Mozilla, the maker of the Firefox browser, is reportedly taking on a controversial surveillance company that has been accused of selling spyware to authoritarian regimes, by asserting trademark infringement claims.
Gamma Group, a British company, offers governments and law enforcement agencies spy Trojan programs that are designed to covertly infiltrate computers and gather data from hard drives, eavesdrop on Skype chats and other communications, and conduct "live surveillance through webcam and microphone," according to the company's marketing materials.
The technology is supposed to be used solely to target criminals such as terrorists. However, a mounting body of evidence has linked it to attacks on activists or political opposition figures from countries including Bahrain and Ethiopia.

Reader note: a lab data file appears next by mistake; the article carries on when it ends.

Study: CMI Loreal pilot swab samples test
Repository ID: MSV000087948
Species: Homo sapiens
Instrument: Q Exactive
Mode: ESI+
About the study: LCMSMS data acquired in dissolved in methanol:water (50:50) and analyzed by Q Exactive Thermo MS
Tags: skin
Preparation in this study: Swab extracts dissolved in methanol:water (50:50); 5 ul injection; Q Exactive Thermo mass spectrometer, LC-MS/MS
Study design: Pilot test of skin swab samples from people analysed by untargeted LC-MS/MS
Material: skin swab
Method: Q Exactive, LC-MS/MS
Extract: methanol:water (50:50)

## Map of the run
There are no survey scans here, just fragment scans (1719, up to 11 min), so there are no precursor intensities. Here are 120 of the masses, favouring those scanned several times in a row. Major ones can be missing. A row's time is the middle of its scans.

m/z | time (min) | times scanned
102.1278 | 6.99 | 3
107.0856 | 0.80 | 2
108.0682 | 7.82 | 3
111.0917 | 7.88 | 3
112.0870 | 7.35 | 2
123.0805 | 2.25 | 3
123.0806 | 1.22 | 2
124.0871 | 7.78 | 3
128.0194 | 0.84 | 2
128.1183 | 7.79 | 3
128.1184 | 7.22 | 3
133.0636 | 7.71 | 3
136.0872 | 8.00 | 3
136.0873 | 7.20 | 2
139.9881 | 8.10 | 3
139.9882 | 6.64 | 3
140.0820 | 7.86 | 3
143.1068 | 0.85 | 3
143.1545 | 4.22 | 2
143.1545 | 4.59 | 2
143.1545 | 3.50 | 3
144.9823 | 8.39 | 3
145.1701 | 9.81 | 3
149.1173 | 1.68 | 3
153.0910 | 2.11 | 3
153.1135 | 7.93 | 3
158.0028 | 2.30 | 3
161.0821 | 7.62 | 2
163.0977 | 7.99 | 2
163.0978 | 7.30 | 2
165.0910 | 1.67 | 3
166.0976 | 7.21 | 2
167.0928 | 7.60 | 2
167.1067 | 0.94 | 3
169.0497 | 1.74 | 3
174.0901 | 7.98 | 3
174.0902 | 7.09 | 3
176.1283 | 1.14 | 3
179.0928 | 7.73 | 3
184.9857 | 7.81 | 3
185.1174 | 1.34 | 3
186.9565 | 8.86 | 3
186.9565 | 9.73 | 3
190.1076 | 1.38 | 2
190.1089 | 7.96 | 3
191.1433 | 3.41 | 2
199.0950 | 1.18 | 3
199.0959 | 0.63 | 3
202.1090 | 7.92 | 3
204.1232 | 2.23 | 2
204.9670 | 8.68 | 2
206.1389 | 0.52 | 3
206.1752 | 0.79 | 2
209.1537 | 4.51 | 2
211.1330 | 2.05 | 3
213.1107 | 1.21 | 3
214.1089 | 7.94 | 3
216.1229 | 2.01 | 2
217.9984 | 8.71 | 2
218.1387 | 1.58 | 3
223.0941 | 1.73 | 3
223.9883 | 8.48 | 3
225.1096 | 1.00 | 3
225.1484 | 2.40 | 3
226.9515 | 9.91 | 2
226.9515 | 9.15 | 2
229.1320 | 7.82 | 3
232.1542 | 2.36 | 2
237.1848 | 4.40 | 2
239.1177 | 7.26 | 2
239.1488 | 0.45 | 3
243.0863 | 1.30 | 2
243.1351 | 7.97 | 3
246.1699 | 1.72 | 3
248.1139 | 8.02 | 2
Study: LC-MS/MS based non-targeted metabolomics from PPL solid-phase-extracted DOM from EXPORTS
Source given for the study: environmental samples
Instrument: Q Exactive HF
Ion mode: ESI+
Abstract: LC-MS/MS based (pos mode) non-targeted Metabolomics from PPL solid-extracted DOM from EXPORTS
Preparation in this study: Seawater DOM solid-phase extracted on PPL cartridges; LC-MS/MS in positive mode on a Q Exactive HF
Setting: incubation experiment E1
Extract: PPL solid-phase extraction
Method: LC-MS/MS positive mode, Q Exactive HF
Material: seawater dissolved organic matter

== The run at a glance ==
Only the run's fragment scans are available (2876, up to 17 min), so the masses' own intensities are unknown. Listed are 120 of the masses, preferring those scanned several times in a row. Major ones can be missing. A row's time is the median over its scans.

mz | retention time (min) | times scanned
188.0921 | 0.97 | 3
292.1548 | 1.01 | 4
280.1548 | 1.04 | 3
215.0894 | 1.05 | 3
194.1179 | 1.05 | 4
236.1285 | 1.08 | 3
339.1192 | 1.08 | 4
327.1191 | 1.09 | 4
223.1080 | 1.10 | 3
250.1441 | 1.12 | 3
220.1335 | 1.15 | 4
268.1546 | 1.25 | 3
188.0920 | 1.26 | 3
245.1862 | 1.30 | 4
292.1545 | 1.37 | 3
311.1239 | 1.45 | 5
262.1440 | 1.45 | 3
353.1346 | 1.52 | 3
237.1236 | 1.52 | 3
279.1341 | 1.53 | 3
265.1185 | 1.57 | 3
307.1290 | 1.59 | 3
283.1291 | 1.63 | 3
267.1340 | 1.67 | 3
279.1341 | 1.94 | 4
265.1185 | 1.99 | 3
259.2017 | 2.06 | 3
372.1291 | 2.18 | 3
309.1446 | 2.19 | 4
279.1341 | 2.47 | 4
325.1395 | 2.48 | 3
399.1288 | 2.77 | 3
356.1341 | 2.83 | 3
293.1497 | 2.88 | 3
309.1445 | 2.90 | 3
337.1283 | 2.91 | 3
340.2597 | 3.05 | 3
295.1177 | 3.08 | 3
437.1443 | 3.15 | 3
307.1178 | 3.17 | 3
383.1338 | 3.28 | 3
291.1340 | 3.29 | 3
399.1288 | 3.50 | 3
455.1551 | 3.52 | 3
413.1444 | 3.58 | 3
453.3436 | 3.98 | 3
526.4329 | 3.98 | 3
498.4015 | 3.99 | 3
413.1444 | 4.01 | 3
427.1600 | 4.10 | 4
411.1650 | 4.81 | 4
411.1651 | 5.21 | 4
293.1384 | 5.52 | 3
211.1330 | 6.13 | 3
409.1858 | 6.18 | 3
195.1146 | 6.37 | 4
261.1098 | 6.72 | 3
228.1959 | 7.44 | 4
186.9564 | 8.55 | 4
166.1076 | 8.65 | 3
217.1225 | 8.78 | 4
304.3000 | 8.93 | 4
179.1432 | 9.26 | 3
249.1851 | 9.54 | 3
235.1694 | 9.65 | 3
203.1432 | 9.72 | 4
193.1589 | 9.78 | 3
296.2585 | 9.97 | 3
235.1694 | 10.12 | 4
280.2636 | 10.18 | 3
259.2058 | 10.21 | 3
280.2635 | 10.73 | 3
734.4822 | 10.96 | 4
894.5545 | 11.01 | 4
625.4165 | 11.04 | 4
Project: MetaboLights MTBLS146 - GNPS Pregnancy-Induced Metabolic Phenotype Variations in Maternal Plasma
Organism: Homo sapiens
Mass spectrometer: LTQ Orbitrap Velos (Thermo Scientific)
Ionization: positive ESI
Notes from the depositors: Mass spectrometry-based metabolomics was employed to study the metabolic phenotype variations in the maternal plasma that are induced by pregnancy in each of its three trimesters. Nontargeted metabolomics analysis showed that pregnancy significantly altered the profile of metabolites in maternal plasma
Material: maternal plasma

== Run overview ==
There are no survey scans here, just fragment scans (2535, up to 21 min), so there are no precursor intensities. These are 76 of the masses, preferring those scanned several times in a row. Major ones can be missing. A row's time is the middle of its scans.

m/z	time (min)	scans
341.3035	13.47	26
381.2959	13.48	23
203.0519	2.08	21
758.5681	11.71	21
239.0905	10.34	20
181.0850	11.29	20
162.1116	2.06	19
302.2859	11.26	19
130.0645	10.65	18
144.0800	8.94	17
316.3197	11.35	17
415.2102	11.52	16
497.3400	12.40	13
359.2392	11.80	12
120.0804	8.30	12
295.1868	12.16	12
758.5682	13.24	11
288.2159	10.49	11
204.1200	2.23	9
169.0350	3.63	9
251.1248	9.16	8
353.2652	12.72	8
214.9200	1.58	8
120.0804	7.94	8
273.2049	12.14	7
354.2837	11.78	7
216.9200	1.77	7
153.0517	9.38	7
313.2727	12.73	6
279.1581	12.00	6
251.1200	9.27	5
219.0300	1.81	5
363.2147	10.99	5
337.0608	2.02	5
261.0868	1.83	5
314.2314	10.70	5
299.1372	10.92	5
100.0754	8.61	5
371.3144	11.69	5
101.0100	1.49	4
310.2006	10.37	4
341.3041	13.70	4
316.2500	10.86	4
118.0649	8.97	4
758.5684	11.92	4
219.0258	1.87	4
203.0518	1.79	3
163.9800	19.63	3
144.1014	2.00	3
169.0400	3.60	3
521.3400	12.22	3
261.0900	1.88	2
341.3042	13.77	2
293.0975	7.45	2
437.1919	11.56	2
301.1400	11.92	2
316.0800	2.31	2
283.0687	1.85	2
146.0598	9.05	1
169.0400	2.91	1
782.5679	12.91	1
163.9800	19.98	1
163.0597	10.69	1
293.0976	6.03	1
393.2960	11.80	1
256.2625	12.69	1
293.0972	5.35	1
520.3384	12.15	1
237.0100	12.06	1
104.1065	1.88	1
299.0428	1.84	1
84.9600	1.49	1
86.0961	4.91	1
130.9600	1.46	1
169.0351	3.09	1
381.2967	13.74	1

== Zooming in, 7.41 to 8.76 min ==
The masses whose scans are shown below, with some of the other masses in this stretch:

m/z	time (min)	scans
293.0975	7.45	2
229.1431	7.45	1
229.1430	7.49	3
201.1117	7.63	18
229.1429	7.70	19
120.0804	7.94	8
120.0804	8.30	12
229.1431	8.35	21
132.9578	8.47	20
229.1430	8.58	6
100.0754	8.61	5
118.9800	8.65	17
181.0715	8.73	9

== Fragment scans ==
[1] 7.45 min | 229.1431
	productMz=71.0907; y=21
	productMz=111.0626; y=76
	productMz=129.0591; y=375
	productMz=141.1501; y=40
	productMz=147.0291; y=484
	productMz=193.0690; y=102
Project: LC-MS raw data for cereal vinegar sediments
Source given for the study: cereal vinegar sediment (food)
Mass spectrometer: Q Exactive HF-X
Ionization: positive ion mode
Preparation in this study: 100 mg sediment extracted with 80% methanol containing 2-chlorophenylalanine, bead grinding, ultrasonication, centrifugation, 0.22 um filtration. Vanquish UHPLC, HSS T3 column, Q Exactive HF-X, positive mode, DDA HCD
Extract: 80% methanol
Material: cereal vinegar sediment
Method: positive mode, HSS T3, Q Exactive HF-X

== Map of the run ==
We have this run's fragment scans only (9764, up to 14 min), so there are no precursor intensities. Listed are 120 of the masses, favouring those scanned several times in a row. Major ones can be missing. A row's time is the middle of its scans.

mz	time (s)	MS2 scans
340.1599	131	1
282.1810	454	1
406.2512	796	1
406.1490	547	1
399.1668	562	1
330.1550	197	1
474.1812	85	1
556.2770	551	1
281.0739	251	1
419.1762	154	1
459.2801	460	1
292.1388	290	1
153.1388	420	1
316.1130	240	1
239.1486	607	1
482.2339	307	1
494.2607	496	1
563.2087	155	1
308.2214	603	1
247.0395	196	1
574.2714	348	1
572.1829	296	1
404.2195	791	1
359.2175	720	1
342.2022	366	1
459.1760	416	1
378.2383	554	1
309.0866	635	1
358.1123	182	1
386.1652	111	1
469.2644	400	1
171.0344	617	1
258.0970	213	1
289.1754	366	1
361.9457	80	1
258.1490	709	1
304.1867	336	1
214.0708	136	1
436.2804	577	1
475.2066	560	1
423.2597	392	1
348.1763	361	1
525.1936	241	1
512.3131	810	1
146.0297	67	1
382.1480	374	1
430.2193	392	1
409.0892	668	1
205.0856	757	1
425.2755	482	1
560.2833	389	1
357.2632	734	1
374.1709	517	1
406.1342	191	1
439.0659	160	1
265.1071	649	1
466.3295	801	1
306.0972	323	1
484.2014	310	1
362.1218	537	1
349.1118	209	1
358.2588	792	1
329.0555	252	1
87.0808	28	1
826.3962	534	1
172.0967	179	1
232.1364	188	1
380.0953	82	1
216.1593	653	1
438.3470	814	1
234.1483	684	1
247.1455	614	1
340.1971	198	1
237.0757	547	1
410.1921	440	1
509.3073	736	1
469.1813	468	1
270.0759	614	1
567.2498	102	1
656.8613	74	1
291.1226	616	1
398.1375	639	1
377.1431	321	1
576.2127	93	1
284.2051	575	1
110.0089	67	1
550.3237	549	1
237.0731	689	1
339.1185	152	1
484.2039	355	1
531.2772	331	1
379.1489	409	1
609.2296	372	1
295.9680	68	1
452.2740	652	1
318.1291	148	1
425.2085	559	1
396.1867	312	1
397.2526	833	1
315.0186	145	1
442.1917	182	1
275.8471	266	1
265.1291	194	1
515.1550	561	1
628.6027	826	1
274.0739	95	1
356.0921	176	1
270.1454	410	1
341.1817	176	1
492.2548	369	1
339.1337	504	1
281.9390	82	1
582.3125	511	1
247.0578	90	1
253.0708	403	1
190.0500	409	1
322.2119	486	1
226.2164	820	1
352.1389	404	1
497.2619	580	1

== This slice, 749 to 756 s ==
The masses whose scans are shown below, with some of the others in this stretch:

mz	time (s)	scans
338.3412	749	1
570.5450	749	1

Last year, researchers had noticed that the spy tool had apparently been masking itself as Mozilla Firefox—tricking targeted users into thinking it was a legitimate application.
Mozilla has confirmed that it is planning to imminently issue a cease-and-desist notice to Gamma over what it alleges is a “misrepresentation of our copyright and trademarks.”
The development will come as another blow to Gamma, which was recently branded a “corporate enemy of the Internet” by Reporters Without Borders and is also currently the focus of ongoing legal action in the United Kingdom related to its spy tech sales.
The company’s spokesman, Martin Muench, has previously stated that Gamma cooperates with export control agencies in Germany, the United Kingdom, and the United States, and “does not discuss its client base, its exports, or any of the operations which its clients may or may not be undertaking” on the grounds that doing so can “prejudice criminal or counter terror investigations and compromise the security of the members of the police or security services involved.”